In the world of business, there is a great deal of discussion about reaching clients using social media. Social media – that vast sea of tools to connect with your customers – includes Facebook, Twitter, YouTube, Instagram and others.
The challenge is staying ahead of the wave of innovation that is threatening to drown small business while staying relevant among the clamoring voices using this cheap advertising medium.
Gary Vaynerchcuk, a national social media strategist, mentions in his recent book “Jab, Jab, Jab, Right Hook: How to Tell Your Story in a Noisy Social World,” that “It took 38 years before 50 million people gained access to radios, it took television thirteen years to earn an audience of that size. It took Instagram a year and a half.”
It has never been easier to reach your customers.
Gary Vaynerchuck also believes, “Great marketing is about telling your story in a way that compels people to buy your product.”
It is the art of storytelling that engages your customers amidst the frenetic, noisy social media circus. It is the nuance of your story that you build through every customer contact that leads to brand identity and customer advocates. It is the sense of personal connection and understanding that builds good will and ultimately leaves a customer feeling you understand them so well; it would be rude to buy from anyone else. Social media is not the answer, but it is the tool to ask the questions that build relationships.
And business is about building relationships. Mastering these tools will prevent you from becoming the online equivalent of the annoying neighbor. (You know the one that is always pestering you about things you don’t value until you begin to avoid them.)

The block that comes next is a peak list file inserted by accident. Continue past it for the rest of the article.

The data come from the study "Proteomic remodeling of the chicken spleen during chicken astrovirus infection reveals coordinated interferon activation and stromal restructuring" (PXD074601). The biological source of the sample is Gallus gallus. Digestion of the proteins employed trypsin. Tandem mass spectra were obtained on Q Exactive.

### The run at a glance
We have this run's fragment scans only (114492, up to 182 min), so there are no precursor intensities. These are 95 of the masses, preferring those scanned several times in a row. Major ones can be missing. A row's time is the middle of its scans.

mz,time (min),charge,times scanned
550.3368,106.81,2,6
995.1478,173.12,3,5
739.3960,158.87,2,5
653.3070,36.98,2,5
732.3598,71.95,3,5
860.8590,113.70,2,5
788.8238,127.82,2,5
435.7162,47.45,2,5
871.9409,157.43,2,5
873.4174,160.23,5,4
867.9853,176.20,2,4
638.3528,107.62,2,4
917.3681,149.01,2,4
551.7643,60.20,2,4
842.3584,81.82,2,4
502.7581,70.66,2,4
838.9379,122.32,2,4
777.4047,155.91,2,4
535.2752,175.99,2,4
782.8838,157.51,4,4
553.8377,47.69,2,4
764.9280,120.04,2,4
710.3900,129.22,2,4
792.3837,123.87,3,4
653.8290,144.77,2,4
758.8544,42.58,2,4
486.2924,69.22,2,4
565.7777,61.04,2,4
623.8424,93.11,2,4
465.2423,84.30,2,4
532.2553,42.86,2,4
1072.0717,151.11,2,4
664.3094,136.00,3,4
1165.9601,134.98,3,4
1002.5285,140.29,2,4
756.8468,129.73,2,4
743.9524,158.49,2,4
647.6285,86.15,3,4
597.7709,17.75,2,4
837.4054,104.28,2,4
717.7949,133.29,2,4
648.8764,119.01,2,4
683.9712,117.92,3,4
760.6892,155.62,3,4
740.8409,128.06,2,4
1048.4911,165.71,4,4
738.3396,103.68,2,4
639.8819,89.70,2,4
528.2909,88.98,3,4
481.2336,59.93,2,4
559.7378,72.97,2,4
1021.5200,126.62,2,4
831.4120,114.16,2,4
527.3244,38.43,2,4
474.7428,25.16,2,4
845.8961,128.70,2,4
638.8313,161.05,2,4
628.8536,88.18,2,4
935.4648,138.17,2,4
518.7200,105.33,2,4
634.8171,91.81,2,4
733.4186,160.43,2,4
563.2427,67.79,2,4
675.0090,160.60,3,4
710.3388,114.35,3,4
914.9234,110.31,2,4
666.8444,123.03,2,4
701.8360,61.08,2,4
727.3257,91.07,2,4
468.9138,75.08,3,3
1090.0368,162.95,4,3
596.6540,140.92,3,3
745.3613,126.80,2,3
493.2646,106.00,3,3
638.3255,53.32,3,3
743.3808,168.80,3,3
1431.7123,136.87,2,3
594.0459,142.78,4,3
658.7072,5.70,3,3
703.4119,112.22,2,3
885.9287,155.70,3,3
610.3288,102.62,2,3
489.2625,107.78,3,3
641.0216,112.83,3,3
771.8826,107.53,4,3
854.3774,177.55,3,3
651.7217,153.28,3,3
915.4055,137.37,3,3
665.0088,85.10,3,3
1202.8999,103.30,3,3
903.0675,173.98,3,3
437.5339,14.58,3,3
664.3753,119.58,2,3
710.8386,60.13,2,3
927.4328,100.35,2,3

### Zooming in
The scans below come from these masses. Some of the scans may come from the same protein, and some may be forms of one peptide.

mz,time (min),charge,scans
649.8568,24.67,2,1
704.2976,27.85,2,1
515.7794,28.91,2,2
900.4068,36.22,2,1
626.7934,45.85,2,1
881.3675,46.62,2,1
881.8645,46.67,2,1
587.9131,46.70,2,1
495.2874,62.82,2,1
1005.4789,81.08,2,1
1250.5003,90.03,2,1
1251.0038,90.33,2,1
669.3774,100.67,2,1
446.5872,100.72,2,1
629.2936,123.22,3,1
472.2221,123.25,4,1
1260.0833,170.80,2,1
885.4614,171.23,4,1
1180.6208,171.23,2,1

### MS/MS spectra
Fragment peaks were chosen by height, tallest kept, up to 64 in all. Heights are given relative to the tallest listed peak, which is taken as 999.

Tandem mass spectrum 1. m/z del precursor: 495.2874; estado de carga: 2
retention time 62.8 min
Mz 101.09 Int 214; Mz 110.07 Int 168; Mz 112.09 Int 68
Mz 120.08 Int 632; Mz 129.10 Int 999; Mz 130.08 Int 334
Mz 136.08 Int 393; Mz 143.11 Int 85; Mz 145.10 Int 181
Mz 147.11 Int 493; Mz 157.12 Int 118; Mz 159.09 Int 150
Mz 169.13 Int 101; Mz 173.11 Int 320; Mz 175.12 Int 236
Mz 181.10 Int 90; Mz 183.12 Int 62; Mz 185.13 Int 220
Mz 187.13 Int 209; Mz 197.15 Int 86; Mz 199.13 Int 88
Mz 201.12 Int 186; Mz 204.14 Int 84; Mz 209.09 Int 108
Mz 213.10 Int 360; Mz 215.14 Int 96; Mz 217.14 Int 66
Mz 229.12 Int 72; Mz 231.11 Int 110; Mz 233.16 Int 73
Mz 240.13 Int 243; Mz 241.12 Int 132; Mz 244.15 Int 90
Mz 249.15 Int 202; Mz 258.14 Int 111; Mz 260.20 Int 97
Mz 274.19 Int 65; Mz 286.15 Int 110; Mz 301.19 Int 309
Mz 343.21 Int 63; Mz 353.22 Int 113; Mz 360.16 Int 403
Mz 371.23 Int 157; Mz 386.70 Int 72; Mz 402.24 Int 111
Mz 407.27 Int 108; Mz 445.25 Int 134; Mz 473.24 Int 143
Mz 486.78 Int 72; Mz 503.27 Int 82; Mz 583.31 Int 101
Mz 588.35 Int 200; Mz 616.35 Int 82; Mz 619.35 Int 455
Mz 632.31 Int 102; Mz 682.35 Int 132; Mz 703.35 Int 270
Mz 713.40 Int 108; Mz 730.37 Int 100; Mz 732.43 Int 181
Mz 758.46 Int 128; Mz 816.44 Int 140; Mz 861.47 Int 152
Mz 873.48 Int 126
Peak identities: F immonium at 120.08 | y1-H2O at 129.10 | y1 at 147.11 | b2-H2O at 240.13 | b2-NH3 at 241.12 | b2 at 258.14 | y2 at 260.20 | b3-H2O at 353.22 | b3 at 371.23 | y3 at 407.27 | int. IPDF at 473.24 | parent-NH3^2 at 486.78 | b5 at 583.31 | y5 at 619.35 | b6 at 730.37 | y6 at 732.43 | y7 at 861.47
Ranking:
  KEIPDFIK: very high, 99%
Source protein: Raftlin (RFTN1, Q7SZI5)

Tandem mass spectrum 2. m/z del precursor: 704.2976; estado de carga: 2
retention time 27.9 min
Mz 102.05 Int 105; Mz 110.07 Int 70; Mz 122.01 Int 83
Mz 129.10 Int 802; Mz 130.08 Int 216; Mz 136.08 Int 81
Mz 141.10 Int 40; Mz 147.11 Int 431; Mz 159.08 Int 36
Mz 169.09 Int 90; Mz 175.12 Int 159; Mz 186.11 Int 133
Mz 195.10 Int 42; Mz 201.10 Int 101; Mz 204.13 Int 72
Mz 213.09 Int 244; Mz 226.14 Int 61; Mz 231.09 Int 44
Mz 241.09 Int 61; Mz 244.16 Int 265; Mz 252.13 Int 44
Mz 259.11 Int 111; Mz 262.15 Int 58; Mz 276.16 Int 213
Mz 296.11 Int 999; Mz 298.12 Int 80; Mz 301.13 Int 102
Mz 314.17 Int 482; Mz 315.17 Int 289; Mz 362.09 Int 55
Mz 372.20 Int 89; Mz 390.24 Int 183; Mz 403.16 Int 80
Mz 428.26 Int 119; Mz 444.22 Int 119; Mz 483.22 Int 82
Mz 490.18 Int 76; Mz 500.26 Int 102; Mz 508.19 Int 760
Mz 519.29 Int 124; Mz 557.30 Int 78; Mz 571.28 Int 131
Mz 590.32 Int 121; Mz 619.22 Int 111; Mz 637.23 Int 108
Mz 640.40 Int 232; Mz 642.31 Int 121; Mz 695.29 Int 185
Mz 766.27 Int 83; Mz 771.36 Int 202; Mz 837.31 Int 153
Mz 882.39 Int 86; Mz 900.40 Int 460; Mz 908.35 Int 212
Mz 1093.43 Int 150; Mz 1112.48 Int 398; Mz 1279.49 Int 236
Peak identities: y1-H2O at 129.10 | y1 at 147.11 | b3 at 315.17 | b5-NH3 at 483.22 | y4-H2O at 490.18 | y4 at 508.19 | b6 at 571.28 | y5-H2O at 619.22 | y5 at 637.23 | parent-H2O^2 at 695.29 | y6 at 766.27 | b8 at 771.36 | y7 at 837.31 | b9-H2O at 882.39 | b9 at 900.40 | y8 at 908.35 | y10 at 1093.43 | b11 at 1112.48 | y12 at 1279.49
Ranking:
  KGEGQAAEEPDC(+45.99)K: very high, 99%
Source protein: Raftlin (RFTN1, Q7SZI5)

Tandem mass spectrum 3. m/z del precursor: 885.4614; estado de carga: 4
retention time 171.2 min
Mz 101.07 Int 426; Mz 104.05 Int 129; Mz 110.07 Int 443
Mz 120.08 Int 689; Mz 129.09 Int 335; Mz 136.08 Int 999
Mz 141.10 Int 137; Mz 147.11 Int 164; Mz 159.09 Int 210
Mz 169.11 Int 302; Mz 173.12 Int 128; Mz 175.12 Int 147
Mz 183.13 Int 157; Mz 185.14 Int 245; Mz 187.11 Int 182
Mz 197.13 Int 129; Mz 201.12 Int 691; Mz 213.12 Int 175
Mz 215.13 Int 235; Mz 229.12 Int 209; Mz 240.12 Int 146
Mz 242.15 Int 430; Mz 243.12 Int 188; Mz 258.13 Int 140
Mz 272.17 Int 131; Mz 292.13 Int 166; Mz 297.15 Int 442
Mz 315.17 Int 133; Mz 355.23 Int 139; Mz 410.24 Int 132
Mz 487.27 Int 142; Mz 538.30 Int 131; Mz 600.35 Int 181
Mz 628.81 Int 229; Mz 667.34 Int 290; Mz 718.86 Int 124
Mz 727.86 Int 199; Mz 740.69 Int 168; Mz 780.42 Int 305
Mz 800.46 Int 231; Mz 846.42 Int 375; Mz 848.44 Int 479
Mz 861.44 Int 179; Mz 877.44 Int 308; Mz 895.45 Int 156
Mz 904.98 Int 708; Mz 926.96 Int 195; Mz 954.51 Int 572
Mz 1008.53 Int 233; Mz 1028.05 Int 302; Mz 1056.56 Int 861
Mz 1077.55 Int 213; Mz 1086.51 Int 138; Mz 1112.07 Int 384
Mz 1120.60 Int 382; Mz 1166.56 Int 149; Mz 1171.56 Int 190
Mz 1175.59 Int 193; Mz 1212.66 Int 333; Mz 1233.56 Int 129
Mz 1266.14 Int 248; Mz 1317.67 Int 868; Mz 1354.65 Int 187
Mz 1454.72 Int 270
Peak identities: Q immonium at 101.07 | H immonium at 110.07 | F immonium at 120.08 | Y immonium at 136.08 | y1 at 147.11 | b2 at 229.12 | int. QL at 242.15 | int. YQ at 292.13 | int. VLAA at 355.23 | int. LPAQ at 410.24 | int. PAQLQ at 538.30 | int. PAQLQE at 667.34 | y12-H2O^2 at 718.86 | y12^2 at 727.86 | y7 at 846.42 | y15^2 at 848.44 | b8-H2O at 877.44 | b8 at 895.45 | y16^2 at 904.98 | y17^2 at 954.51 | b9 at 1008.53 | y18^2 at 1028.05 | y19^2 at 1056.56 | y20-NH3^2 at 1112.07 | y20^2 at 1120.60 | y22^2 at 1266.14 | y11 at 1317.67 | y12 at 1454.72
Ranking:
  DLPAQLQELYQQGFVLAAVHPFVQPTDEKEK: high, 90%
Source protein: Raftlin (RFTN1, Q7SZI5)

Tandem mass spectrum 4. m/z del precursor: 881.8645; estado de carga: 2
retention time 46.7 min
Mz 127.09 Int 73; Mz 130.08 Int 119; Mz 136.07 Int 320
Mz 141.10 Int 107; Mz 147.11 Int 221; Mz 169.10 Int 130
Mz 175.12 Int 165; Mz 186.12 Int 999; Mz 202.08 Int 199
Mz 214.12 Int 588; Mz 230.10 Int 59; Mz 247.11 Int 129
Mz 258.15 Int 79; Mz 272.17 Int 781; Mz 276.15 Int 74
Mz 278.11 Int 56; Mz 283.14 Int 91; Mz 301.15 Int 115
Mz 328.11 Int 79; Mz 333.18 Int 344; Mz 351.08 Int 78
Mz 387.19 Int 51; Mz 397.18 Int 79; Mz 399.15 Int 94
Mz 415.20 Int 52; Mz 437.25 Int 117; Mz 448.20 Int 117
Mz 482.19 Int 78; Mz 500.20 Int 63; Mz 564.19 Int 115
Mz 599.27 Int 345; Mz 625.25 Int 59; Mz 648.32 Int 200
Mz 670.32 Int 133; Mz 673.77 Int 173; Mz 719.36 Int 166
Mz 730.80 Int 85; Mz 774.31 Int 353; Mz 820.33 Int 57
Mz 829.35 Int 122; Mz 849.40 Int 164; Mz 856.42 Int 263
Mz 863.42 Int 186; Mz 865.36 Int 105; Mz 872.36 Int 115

Business owners have unprecedented access to the opinions, thoughts and reactions of their customers to every aspect of their business.
People in general are better critics than creators. They are better at deciphering how to make an existing product or service better by telling you what they don’t like about the current offering. They are less capable of telling you about their unmet needs.
I remember the internal cheer I felt when Steve Jobs announced I could have “10,000 songs in my pocket” during the introduction of the iPod. I had never felt a loss by not having my own personal jukebox player at my fingertips, but in that moment, I was convinced I could not manage life without my own personal soundtrack.
Customers are a tremendous source of insight on how to improve existing products, but as Henry Ford once said, “If I asked people what they wanted, they would have said faster horses.”
Look around your desk: Your pedometer, your smartphone, the auto start on your key chain, voicemail. Your life is filled with must-have, can’t-live-without products that you never knew you needed before they were introduced.
When looking for innovation and ideas for business expansion, often a small business is better served by telling rather than asking what their customers need. And this doesn’t come from having all the answers, but from asking the right questions. Have a conversation with your customers. Be nice. Talk less about you and ask more about them. Talk about relevant subjects. Listen. Show your customers you care.
You will discover what matters to your customers, and from there, how to best serve them.
• Mary Margaret Maule is the president of the Crystal Lake Chamber of Commerce.